Obama-haters these days seem to find evidence everywhere of socialism creeping into the federal government. The latest outrage: the Department of Justice's new website. DOJ recently scrapped the old Bush-era stars and stripes website banner in favor of a more somber look, prompting lots of online conservative angst about the Obama administration's lack of patriotism. But it wasn't just the flag replacement that has conservatives atwitter. It's the quote that now graces the top of the page, which says, "The common law is the will of mankind issuing from the life of the people." 

The quote is also inscribed on the DOJ's headquarters in DC, but according to administration critics, it's a sign of just how serious Obama is about spreading Marxism in America. While no one seems to know for sure where the quote comes from, some believe the source to be C. Wilfred Jenks, the head of the United Nation's International Labour Organization in the 1930s and a leading member of the "international law" movement. The American Spectator, which first alerted the blogosphere to the change, insists that Jenks helped make the ILO a tool of the communist movement and, "Most telling: Jenks, as director of the ILO is credited with putting in place the first Soviet senior member of the UN organization, and also with creating an environment that allowed the ILO to give "observer status" to the Palestinian Liberation Organization, and to issue anti-Israeli statements, which precipitated efforts by the U.S. Congress to withdraw U.S. membership from the ILO."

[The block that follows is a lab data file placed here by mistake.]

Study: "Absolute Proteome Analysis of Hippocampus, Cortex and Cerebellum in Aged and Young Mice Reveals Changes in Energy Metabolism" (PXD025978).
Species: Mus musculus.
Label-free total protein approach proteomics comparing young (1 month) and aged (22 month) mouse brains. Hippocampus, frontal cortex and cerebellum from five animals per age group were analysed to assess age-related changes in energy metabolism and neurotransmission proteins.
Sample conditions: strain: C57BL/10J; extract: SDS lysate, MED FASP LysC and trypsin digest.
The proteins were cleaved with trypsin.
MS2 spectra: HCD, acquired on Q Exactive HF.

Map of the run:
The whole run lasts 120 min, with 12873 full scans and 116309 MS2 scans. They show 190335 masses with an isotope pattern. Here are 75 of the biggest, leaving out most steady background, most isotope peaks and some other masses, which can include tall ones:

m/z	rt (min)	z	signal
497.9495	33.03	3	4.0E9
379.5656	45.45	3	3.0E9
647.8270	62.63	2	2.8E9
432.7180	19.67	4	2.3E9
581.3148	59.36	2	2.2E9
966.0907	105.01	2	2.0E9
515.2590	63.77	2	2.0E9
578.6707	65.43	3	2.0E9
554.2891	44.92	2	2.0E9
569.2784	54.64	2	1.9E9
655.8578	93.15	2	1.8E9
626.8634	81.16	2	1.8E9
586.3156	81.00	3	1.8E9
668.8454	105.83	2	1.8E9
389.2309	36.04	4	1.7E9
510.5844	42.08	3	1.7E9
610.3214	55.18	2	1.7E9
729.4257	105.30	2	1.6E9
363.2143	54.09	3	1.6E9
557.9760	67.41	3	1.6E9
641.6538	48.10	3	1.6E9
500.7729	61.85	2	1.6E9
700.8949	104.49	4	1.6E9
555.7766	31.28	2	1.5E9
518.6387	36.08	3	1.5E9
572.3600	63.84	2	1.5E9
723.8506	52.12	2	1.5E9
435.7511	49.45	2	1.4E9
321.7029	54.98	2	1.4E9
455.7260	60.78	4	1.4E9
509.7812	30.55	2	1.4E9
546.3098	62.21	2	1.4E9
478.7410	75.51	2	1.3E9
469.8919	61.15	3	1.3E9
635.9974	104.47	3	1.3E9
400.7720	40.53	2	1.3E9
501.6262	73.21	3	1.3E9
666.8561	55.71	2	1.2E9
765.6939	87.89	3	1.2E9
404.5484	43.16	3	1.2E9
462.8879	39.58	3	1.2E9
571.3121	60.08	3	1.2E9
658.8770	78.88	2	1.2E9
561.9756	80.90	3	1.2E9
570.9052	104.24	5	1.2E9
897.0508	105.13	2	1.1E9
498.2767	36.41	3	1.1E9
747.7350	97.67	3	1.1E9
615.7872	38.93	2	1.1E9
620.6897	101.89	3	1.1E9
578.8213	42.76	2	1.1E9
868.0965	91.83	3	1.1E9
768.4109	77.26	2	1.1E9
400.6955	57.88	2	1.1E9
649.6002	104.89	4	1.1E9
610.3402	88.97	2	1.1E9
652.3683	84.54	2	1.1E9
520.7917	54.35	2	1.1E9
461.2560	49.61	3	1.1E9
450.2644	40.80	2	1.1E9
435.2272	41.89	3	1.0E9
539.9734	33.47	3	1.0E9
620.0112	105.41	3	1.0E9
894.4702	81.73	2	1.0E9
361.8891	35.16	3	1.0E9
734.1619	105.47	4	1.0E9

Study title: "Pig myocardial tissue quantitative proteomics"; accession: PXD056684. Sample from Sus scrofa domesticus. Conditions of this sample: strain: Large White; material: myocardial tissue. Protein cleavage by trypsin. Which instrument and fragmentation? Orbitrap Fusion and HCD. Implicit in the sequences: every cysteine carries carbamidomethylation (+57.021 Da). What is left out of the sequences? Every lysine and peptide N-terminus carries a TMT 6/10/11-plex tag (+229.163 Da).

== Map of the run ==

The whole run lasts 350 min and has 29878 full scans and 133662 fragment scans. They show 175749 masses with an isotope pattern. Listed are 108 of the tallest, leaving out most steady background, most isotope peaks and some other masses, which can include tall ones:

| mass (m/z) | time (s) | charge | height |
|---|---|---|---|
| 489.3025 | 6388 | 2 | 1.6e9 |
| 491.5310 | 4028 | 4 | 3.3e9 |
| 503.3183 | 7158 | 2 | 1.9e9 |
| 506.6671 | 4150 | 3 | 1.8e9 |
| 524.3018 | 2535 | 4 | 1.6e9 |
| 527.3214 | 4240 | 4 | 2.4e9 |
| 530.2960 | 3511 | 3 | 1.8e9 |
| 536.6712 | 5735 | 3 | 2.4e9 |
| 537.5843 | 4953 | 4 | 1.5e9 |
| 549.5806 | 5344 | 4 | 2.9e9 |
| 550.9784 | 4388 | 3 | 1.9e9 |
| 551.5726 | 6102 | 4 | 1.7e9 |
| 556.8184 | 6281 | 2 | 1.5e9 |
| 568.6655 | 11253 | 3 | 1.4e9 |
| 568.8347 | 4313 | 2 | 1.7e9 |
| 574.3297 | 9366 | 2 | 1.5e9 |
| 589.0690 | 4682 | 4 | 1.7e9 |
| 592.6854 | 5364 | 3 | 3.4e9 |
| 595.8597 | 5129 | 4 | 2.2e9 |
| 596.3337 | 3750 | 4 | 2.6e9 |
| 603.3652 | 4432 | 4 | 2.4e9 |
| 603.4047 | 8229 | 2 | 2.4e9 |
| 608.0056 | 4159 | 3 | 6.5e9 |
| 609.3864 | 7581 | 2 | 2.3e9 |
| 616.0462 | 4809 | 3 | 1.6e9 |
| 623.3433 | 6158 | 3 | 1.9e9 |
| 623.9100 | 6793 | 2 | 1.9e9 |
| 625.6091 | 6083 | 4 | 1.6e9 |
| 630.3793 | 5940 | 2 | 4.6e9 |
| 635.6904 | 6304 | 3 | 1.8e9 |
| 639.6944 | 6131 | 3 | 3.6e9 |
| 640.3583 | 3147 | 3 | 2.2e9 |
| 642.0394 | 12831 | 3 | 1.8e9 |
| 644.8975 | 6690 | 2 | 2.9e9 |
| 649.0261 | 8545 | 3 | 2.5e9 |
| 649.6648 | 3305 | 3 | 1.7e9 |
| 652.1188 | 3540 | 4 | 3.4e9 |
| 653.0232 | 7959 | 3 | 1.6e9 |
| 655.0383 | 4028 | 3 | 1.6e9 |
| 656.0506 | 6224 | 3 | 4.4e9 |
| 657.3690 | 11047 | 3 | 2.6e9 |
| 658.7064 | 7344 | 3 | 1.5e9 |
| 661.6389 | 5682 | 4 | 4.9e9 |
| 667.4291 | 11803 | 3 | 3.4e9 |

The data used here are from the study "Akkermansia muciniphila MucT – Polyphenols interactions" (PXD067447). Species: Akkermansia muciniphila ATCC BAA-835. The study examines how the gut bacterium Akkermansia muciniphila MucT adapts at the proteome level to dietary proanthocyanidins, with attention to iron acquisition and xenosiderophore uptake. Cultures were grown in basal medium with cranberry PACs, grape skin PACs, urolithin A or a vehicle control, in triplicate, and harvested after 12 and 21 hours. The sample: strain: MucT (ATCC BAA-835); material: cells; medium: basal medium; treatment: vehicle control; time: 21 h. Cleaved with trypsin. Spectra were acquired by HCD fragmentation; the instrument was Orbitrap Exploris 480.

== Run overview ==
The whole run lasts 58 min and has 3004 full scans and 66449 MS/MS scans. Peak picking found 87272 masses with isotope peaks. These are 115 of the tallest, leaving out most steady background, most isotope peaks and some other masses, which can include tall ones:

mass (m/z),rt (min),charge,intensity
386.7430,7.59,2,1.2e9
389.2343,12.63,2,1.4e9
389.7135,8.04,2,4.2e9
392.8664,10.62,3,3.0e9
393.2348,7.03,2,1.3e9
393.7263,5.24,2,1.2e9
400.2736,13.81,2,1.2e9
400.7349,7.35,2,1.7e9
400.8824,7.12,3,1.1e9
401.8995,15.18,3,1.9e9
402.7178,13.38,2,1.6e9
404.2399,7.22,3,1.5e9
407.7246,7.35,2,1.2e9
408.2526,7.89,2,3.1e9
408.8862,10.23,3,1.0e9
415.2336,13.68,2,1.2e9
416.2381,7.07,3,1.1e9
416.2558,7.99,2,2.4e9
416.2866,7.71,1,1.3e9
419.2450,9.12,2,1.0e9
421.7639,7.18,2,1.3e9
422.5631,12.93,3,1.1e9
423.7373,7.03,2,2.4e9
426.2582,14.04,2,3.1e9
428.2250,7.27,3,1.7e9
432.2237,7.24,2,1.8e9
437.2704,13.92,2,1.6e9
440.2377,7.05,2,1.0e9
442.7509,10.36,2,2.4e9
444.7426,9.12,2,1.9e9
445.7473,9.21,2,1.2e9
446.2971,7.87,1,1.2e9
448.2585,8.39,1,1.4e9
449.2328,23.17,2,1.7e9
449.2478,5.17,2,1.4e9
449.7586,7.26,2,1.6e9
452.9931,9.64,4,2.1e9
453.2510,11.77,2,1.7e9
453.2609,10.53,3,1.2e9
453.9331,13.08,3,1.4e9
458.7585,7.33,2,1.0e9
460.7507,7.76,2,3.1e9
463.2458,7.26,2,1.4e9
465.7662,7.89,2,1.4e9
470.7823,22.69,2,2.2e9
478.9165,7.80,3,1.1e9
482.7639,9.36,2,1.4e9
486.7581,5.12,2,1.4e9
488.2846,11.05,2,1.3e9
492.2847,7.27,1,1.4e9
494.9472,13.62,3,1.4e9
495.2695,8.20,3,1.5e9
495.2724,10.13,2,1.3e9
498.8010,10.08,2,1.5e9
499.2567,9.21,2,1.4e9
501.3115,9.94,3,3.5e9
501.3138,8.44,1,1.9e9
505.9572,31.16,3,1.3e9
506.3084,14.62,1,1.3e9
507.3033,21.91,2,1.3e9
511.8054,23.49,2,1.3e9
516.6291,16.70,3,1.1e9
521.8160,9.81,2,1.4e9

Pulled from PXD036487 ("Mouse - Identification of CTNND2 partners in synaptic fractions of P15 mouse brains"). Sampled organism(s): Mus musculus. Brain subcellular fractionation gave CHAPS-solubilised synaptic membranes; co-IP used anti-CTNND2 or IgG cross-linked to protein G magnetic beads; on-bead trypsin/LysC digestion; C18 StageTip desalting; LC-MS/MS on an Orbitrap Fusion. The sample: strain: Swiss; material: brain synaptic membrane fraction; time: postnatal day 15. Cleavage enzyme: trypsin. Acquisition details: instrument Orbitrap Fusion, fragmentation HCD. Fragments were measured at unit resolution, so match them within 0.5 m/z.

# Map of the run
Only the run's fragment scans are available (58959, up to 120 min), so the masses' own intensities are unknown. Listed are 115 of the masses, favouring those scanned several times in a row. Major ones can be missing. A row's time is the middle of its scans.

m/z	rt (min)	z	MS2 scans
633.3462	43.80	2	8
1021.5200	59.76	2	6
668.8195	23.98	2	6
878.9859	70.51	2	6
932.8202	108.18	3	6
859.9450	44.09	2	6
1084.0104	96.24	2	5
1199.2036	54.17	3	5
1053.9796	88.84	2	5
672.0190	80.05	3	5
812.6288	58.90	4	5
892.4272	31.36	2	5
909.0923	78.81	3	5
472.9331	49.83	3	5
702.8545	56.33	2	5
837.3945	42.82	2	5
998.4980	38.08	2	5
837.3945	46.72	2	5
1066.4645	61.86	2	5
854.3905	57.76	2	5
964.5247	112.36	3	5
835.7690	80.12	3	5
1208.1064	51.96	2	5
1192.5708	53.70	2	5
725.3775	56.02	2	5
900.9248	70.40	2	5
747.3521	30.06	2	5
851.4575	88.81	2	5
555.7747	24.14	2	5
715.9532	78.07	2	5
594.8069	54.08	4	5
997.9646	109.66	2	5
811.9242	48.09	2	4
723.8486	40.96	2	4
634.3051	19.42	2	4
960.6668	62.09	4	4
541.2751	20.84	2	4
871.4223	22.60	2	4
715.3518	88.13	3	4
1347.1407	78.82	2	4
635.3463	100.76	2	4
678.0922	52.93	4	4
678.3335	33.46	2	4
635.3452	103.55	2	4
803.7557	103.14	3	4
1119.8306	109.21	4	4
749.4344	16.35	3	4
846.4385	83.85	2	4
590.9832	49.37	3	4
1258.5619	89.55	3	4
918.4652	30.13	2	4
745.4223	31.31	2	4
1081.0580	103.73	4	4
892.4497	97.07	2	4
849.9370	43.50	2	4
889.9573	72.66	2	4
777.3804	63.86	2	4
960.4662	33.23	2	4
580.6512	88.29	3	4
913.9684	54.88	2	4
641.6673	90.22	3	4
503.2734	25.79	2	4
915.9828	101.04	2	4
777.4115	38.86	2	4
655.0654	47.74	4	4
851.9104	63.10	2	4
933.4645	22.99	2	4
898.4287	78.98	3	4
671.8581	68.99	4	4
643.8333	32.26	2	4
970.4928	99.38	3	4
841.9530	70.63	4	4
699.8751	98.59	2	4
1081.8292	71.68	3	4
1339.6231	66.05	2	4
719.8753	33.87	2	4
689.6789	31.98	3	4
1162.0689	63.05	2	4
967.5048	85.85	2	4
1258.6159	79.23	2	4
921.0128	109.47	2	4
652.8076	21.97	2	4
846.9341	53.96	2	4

What's most interesting about the Spectator article is the many anonymous quotes attributed to DOJ staffers, who have nothing good to say about their employer and the new website. One tells the Spectator, ""We were told that the media team and the senior leadership that signed off on the design thought that the patriotic shtick from the Ashcroft days was a bit much for an agency that isn't supposed to be political. It was a real effort not to laugh at that." The internal sniping suggests that despite some efforts by Attorney General Eric Holder to re-professionalize the department, it is still full of Bush-era political hacks who burrowed their way into the bureaucracy where civil service rules make it difficult to remove them.

By now you've probably seen the headlines on a forthcoming government report that finds that three-quarters of the oil from the 4.9 million barrel Gulf spill has "evaporated, dispersed, been captured or otherwise eliminated." The remaining oil, the government report says, is diluted and poses little threat. From the New York Times piece:

A government report finds that about 26 percent of the oil released from BP's runaway well is still in the water or onshore in a form that could, in principle, cause new problems. But most is light sheen at the ocean surface or in a dispersed form below the surface, and federal scientists believe that it is breaking down rapidly in both places.

A few things to note. Most importantly, just because the oil has dispersed doesn't mean it disappeared. It's now spread under the water, thanks to the at least 1.8 million gallons of chemical dispersants used on the spill. This is what the dispersants were designed to do in the first place. But fact that the has dispersed doesn't mean it poses no problems. While the headline and lead of the Times piece are rather rosy, Jane Lubchenco, head of the National Oceanic and Atmospheric Administration, which lead the work on this new report, noted that there are still many unanswered questions. Indeed, the unprecedented use of dispersants still leaves much to be studied. "I think we don’t know yet the full impact of this spill on the ecosystem or the people of the gulf," said Lubchenco. The piece continues: